Values and representations in land registers and their legal, technical, social effects on land rights as an administrative artefact

Felicitas Sommer, Walter Timo de Vries

Research output: Contribution to journalArticlepeer-review

1 Scopus citations

Abstract

Improvements in land administration tend to focus on initiating or completing titling efforts. Yet, finding and monitoring inequality and intransparency of land ownership and of land tenure is equally problematic. The central question is how land registration epitomizes and monitors the distribution of land rights, and if the administrative choices reinforce or hinder the insights into these aspects. The article reasons from a theoretical basis that land rights are socio-technical products of administrative procedures with inscribed concepts and visions of (desirable) farm structures. The analysis relies on an analysis of five specific cases of techno-administrative structures: land registration in combination with cadastres and trade registers; the administrative system of compensation after German unification; the management system controlling land transfers; the system of collecting agrarian statistics; the system of land market statistics. All represent sociotechnical constructs related to current authentic and public information repositories related to land, land rights and statistical data about land. All systems exhibit a very narrow thematic focus and extreme rigidity of system design and design choices. The construction and use of the systems depend on two historically persistent assumptions and narratives: land prices will always increase, and land is held by individual small farm holders. Both these visions and the systematic land information infrastructures conceal certain objects and dynamics, such as existing complex land ownership constellations and land use practices. Secondly, the data collection choices do not align with what land related policies require. Agricultural statistics are example following individual land ownership structures and ignoring private agglomerate ownership structures and dependencies. Consequently, the design of techno-administrative structures related to land lead to insufficient insights of land distribution and equality of land rights. The conclusion is therefore that the land related knowledge and information infrastructures need to be much more aligned with policy interventions and problem-oriented policy making. Currently they act as information silos and rely on outdated visions and assumptions. This requires however new models of land information organisation and governance.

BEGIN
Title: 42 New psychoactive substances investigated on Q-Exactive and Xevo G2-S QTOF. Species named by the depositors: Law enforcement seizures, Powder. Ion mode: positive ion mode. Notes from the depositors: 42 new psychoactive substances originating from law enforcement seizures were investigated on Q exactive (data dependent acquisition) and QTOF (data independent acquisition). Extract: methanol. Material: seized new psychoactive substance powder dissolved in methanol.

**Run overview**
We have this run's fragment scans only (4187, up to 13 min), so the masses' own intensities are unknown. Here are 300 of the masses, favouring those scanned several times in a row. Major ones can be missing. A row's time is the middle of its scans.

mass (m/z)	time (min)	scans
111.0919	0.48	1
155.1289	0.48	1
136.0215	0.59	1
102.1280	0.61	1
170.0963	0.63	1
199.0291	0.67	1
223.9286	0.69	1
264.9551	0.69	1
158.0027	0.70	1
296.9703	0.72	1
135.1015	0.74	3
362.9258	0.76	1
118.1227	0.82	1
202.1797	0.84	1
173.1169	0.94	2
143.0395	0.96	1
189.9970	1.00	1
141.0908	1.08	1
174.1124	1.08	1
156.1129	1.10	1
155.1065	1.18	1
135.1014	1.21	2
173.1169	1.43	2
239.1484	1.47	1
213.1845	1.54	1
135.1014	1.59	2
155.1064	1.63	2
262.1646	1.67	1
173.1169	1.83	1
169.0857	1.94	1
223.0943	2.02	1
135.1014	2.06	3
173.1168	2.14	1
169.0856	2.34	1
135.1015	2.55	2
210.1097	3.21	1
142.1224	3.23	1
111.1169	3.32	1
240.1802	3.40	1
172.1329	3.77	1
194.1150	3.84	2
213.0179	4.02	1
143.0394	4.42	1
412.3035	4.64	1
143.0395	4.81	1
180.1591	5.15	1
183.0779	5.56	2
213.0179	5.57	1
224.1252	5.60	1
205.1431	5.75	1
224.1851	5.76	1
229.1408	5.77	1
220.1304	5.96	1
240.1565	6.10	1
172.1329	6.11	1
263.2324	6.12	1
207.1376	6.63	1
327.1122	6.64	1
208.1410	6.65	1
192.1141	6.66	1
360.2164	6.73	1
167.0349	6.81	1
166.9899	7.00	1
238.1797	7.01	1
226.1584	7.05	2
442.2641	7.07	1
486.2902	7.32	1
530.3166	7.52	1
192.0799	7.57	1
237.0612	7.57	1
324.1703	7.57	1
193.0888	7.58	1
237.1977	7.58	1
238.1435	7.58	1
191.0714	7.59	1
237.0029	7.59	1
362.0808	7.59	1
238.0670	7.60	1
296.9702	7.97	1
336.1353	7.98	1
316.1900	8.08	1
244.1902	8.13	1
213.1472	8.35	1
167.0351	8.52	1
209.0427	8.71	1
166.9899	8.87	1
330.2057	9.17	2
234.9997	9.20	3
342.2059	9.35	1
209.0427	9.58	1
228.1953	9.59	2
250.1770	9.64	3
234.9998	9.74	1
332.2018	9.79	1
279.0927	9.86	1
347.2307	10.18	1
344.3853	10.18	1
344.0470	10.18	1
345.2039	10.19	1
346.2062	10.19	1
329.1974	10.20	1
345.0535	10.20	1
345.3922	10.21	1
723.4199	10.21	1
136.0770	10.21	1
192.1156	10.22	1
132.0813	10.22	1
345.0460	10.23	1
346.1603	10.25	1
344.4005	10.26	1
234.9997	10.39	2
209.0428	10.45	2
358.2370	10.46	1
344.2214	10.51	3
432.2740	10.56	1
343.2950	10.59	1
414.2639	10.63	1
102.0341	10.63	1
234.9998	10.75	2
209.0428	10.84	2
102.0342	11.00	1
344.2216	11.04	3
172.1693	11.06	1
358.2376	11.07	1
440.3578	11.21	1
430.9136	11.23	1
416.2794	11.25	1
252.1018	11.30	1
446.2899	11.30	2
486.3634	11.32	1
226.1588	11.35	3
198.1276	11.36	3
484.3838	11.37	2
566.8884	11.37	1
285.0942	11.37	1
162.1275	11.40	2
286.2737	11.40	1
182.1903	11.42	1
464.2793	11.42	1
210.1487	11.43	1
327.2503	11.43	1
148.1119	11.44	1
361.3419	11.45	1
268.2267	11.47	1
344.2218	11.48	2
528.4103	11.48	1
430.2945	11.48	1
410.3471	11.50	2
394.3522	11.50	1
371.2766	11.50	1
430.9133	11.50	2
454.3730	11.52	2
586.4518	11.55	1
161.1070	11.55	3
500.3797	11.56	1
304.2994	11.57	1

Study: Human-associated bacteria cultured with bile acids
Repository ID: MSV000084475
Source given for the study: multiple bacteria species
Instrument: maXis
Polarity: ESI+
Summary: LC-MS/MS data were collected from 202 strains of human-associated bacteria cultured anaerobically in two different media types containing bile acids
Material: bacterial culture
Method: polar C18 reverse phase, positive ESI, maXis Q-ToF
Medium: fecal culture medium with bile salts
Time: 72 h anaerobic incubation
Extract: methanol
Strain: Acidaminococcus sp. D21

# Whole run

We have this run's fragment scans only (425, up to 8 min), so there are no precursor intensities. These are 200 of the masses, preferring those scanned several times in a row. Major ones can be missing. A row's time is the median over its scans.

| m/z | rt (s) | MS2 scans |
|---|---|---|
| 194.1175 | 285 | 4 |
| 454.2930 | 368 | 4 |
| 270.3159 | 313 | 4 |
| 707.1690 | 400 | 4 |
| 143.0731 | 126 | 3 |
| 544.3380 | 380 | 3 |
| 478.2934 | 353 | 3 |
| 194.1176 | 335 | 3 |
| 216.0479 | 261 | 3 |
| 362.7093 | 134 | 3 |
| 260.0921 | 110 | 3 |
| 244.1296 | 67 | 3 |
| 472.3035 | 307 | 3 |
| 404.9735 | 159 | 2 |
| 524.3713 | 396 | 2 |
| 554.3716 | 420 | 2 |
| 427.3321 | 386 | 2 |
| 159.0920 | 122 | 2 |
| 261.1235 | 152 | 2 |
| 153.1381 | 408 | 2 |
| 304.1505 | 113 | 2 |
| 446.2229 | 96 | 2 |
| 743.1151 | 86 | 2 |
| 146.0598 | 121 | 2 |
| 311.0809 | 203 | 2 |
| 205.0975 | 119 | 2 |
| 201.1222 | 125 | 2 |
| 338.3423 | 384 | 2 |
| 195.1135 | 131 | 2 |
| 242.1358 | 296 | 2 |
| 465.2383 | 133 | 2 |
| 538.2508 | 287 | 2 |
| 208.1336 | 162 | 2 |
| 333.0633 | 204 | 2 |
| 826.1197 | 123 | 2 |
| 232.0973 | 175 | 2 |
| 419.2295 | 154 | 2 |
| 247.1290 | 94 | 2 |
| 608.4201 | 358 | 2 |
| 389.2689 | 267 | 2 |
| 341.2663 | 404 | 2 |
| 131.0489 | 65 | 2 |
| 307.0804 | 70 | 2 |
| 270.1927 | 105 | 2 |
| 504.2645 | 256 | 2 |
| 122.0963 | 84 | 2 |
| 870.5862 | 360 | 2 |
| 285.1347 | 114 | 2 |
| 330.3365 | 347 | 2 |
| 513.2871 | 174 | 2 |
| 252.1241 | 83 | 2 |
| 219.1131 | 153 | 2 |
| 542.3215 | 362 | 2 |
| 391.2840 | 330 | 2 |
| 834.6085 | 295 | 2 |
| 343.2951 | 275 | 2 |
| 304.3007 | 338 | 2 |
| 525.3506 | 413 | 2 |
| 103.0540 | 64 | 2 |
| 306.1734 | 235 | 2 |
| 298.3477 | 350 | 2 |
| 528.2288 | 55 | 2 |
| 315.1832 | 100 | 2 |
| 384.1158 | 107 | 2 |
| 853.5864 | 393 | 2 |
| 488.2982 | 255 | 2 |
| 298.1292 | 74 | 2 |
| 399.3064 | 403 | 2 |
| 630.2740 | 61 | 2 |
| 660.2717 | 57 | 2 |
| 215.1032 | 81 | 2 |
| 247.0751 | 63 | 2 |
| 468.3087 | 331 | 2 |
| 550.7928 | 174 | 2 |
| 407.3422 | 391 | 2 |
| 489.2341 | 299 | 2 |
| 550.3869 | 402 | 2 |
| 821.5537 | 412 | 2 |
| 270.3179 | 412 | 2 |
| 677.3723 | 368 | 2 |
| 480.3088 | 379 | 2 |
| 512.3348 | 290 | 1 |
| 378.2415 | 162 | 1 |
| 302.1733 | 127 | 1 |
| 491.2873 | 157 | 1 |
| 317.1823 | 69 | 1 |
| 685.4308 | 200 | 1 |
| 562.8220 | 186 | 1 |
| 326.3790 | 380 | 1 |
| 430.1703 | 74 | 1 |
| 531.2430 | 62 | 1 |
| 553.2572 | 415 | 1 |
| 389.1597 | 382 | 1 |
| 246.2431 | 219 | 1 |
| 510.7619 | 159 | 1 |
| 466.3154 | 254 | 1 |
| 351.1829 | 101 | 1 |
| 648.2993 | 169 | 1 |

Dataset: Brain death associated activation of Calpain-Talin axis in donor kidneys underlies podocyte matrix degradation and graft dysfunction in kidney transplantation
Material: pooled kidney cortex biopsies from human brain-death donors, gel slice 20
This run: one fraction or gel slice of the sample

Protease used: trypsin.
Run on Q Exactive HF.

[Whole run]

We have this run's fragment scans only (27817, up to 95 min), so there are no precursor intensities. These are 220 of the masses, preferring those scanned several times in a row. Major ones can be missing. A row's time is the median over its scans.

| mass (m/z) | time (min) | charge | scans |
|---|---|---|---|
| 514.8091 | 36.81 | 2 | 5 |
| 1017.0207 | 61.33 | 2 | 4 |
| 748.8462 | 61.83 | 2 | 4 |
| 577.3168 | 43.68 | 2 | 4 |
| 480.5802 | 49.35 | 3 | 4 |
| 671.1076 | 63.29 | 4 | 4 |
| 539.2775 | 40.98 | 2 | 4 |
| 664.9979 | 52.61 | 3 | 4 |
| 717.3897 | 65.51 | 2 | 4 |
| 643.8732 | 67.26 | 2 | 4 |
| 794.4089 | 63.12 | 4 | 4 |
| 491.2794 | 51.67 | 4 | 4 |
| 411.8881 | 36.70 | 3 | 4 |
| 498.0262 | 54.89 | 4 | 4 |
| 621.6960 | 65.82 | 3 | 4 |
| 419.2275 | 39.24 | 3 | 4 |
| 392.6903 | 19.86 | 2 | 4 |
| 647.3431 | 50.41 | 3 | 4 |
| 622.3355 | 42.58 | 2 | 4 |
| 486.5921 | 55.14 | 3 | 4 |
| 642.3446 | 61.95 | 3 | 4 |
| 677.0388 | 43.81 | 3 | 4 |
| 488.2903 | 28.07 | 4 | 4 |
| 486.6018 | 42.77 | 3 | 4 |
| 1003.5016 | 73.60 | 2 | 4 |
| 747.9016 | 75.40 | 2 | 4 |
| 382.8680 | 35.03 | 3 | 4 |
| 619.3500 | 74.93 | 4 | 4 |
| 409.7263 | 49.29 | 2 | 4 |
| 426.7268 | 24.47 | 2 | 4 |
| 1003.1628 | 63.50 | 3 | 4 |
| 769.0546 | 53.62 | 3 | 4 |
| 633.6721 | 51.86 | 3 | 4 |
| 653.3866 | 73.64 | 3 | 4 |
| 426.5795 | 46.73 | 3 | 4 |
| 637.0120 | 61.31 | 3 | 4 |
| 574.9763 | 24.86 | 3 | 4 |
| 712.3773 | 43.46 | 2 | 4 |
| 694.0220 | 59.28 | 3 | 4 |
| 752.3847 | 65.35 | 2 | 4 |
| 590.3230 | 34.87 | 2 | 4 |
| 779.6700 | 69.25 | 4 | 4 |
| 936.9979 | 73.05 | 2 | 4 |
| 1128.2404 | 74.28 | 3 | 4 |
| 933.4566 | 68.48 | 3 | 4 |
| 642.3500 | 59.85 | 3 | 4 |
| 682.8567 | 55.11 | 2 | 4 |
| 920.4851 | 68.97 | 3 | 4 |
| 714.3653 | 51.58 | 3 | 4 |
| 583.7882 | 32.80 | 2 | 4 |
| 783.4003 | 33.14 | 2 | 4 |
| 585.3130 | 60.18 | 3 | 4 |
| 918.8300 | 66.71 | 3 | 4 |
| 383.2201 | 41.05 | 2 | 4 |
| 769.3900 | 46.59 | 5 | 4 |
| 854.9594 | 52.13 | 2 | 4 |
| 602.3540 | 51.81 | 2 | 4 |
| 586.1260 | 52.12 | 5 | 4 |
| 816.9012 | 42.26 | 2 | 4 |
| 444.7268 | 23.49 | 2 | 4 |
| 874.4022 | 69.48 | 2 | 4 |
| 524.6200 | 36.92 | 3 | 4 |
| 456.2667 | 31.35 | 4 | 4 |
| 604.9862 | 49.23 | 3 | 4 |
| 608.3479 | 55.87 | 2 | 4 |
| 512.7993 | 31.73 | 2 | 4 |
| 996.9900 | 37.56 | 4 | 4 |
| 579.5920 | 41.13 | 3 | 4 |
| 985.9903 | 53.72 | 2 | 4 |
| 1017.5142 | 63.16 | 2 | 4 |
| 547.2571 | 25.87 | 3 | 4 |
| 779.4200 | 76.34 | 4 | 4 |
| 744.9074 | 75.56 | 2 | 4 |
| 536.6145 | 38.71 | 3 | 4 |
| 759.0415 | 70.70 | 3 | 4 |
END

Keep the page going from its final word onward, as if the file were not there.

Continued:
Original languageEnglish
Article number106946
JournalLand Use Policy
Volume135
DOIs
StatePublished - Dec 2023

Keywords

  • Agricultural law & policy
  • Family farm
  • Land administration
  • Land registration
  • Social values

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